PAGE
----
“I lived in this very house, for many years. These walls have witnessed many fantastical and wicked things…in my struggles to follow the rituals of Abra-Melin the Mage.”
“We’ve got that, haven’t we?”
“The book of Abra-Melin the Mage?”
“That’s right, it’s in the kitchen.”
“…and have you read the book of Abra-Melin the Mage?”
“Oh, yes, all the time. Though I find it’s very difficult to follow the instructions…you never know what’ll happen.”
“Here, that book. You take it.”
“The book of…(crestfallen) Asparagus and Sage. How nice…
What I’m I supposed to do with this? I don’t even like asparagus!”
That all having been appreciatively noted, the authors also begin to fudge things a tad more than usual for comic effect, referencing the erstwhile mage’s curious belief that he could in fact turn himself invisible (“he’s about to put me off my breakfast!”), obliquely tagging M. Somerset Maugham’s dig on Crowley, The Magician (by naming one of the characters “Haddo”, which the subject of said caricature saw fit to adopt as a pseudonym for criticism thereof) and most amusingly, M.R. James’ Casting the Runes (another pastiche of Crowley, famously transliterated into film by Jacques Tourneur as Night of the Demon and again in televised form in an excellent 1979 BBC update).
It’s all rather silly, which is after all the entire point, but where the earlier usages of the character were similarly played up for laughs, they felt more apt, more true to the character of the man himself and the way he’d probably have acted if thrust into the situations in question.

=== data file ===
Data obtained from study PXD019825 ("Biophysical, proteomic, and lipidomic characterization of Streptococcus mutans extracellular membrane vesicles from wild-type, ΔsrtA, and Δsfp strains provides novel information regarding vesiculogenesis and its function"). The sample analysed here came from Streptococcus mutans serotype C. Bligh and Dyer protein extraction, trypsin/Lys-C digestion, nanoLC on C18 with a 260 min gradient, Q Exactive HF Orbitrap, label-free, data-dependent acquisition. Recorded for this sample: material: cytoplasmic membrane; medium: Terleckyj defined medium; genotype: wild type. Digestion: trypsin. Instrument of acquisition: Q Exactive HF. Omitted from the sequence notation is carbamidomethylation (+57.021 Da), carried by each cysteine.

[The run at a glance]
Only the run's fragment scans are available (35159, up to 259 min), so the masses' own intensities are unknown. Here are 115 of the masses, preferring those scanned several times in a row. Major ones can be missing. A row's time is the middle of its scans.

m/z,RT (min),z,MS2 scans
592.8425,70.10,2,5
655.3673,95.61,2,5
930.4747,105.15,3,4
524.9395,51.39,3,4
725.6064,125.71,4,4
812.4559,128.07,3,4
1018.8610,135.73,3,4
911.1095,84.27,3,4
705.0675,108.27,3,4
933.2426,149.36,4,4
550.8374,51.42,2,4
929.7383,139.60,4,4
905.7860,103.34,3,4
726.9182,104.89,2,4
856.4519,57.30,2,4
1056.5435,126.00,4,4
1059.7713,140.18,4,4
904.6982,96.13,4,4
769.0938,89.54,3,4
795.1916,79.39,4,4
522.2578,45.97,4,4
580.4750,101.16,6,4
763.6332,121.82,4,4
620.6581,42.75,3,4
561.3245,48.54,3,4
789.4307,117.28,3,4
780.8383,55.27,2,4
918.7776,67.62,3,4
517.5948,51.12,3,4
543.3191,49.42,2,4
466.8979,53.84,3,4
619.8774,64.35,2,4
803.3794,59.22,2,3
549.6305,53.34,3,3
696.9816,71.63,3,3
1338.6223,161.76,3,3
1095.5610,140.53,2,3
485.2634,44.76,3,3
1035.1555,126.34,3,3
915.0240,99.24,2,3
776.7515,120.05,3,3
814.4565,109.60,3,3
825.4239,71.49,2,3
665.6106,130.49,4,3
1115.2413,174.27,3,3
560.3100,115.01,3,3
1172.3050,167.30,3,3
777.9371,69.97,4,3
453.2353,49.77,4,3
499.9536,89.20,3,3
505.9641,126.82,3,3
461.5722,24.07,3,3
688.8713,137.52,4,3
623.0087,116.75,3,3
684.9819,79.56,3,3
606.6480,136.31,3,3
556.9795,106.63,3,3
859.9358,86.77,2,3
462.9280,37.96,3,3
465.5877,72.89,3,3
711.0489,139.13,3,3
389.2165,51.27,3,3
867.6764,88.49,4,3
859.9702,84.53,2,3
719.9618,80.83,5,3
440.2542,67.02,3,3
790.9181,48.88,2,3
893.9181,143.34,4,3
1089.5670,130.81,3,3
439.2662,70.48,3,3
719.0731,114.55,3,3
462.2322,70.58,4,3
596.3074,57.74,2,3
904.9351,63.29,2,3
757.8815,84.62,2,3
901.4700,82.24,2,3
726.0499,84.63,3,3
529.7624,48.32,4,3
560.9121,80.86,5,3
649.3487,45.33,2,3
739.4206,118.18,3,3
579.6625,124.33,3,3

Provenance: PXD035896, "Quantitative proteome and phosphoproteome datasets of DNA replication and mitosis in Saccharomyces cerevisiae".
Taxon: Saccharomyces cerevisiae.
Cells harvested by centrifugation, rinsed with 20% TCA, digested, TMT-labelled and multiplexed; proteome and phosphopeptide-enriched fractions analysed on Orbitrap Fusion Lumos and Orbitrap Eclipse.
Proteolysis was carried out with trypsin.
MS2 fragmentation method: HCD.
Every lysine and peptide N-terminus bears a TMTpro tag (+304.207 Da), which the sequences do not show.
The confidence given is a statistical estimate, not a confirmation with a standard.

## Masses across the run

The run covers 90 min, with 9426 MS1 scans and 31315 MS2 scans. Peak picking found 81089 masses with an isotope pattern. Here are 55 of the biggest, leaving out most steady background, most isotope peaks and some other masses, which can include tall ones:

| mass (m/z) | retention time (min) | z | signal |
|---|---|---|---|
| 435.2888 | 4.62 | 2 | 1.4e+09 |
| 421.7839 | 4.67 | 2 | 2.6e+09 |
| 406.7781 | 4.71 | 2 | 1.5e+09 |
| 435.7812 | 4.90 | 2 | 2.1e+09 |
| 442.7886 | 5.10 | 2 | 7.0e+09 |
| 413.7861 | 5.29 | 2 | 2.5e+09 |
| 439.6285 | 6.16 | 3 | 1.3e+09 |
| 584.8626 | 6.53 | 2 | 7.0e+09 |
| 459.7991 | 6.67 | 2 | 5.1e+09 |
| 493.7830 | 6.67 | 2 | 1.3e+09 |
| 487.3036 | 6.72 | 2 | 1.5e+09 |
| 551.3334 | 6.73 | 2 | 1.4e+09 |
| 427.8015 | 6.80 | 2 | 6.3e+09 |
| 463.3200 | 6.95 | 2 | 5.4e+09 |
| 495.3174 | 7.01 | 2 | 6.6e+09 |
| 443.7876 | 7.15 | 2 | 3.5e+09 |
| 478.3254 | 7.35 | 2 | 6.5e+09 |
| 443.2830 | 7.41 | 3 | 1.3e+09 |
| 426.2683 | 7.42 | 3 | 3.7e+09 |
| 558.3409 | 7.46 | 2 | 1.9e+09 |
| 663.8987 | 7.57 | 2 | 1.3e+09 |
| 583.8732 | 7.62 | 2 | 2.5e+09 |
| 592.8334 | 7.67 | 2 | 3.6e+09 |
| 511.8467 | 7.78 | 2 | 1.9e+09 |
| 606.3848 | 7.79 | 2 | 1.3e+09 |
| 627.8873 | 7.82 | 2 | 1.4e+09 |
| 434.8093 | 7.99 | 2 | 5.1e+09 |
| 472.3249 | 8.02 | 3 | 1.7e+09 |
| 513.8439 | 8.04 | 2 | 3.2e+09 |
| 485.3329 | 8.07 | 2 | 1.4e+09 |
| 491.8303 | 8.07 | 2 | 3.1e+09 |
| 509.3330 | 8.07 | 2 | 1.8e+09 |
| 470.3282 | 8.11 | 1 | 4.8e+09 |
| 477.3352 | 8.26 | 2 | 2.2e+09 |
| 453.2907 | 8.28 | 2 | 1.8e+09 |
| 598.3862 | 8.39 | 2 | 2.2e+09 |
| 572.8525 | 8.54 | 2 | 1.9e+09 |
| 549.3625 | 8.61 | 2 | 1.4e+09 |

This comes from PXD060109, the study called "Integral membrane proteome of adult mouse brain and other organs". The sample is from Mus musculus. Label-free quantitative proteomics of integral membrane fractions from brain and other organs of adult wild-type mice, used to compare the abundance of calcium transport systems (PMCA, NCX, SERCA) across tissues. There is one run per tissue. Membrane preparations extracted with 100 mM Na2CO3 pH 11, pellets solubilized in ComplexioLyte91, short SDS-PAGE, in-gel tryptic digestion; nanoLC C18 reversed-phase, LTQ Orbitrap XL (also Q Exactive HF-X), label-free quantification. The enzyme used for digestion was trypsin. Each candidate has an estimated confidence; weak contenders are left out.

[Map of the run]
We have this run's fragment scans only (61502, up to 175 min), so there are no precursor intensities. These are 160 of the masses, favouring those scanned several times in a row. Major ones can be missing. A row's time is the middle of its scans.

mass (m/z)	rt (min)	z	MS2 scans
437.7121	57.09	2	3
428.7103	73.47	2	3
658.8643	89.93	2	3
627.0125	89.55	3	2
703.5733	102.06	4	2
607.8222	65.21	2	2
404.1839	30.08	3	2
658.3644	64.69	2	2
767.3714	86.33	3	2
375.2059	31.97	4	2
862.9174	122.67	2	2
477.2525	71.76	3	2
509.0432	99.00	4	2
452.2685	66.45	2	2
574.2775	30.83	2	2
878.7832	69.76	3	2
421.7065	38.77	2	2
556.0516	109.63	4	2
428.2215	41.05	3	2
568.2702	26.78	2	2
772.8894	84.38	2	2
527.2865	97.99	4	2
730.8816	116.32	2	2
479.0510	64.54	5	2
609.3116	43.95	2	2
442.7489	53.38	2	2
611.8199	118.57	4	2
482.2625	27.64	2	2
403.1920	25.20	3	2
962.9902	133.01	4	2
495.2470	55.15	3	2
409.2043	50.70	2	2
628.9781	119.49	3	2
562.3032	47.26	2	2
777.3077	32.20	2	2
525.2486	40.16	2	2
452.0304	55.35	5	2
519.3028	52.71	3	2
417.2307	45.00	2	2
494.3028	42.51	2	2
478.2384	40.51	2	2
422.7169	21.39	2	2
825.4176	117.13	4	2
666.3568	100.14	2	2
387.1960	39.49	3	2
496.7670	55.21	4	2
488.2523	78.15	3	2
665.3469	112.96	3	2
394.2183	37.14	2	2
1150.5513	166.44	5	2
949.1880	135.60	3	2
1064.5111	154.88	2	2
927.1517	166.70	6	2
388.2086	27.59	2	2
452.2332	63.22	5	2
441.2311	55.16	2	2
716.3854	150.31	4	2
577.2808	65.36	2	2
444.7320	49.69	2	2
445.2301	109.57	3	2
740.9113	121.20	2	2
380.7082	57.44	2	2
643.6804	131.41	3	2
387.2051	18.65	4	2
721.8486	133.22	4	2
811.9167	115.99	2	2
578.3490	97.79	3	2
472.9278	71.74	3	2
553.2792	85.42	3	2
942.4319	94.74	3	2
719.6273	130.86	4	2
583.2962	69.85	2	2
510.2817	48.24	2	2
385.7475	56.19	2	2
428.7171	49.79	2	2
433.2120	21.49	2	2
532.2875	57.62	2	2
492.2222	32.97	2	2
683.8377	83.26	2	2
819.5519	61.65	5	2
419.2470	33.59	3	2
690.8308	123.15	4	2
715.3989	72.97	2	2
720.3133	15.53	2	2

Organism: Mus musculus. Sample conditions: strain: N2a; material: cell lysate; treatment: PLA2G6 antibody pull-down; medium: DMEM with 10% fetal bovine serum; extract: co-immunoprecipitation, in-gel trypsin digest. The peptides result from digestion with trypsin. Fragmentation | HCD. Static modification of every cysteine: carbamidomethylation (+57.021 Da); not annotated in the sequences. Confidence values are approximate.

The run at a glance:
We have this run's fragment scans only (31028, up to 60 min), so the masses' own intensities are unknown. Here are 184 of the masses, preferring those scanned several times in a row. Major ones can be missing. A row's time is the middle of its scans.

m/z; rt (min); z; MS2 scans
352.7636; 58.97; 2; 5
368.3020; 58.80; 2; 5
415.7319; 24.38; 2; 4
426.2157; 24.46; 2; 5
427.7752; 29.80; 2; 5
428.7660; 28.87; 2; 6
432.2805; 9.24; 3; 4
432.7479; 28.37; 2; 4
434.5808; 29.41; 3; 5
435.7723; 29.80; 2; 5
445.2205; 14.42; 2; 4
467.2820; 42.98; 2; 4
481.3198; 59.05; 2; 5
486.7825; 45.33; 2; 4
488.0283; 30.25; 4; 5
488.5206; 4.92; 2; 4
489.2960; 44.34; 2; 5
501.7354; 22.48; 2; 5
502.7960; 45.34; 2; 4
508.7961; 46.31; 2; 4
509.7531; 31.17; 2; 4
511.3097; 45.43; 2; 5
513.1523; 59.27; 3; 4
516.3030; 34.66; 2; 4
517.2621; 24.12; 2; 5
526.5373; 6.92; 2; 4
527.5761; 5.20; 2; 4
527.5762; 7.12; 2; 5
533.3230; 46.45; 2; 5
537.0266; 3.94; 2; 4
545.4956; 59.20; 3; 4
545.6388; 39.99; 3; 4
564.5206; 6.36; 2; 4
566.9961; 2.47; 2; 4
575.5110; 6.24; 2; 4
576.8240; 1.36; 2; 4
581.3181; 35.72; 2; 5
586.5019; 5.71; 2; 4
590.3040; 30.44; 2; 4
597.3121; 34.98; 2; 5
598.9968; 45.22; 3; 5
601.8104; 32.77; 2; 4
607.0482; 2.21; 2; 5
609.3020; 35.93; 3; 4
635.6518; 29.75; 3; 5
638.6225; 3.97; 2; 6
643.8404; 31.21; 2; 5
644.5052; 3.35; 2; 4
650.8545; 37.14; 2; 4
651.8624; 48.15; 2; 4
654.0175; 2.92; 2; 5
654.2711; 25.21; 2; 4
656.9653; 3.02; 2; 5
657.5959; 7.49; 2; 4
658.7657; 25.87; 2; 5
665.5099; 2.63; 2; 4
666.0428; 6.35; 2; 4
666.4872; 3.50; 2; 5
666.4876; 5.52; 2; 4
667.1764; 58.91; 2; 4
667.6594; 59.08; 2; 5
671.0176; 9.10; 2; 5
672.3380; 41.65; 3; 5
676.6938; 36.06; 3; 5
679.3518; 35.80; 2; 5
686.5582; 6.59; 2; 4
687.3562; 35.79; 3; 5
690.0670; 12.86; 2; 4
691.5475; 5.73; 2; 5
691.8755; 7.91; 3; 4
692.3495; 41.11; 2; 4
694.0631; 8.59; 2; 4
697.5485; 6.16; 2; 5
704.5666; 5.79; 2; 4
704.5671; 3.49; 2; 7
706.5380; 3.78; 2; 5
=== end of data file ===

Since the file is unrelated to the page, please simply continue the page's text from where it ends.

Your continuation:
In Loch Ness, things get so arch as to shimmy a bit off the rails, as it were – most grimace inducing being his sheer cowardice during the Casting the Runes sequence (though admittedly the possessed bedclothes were a stroke of twisted comic genius). While there is certainly room for debate on the matter, such a mincing display of yellow backed spinelesness seems unworthy of the accomplished mountaineer who co-led the very first attempt to scale K2! *
*We’ll leave the conclusion of that matter aside for the nonce…
While Crow, Crowley and Dunning each travel separate investigative trails, this episode felt more like a partially completed starring role for “Uncle Al” than a more typical MI-13 adventure. Crow plays straight man and Dunning wanders off into a story tangent to find the tale’s McGuffin, but it’s all about Aleister and the locals this time around.
While I did have some reservations (as noted above) and found the Dunning side story wholly extraneous, I’ve been a huge fan of David Benson’s Crowley from the very first episode, finding his affected, rather nutty yet generally quite accurate take on the self styled “wickedest man in the world” and his indefatigable sense of humor (which far too many of the man’s devotees appear to have missed out on entirely) to be perhaps the most delightful aspect of an already much beloved series.
And with the character’s airtime expanded from a standout scene or two to at least half of an entire installment, how can I walk away any less than bemused?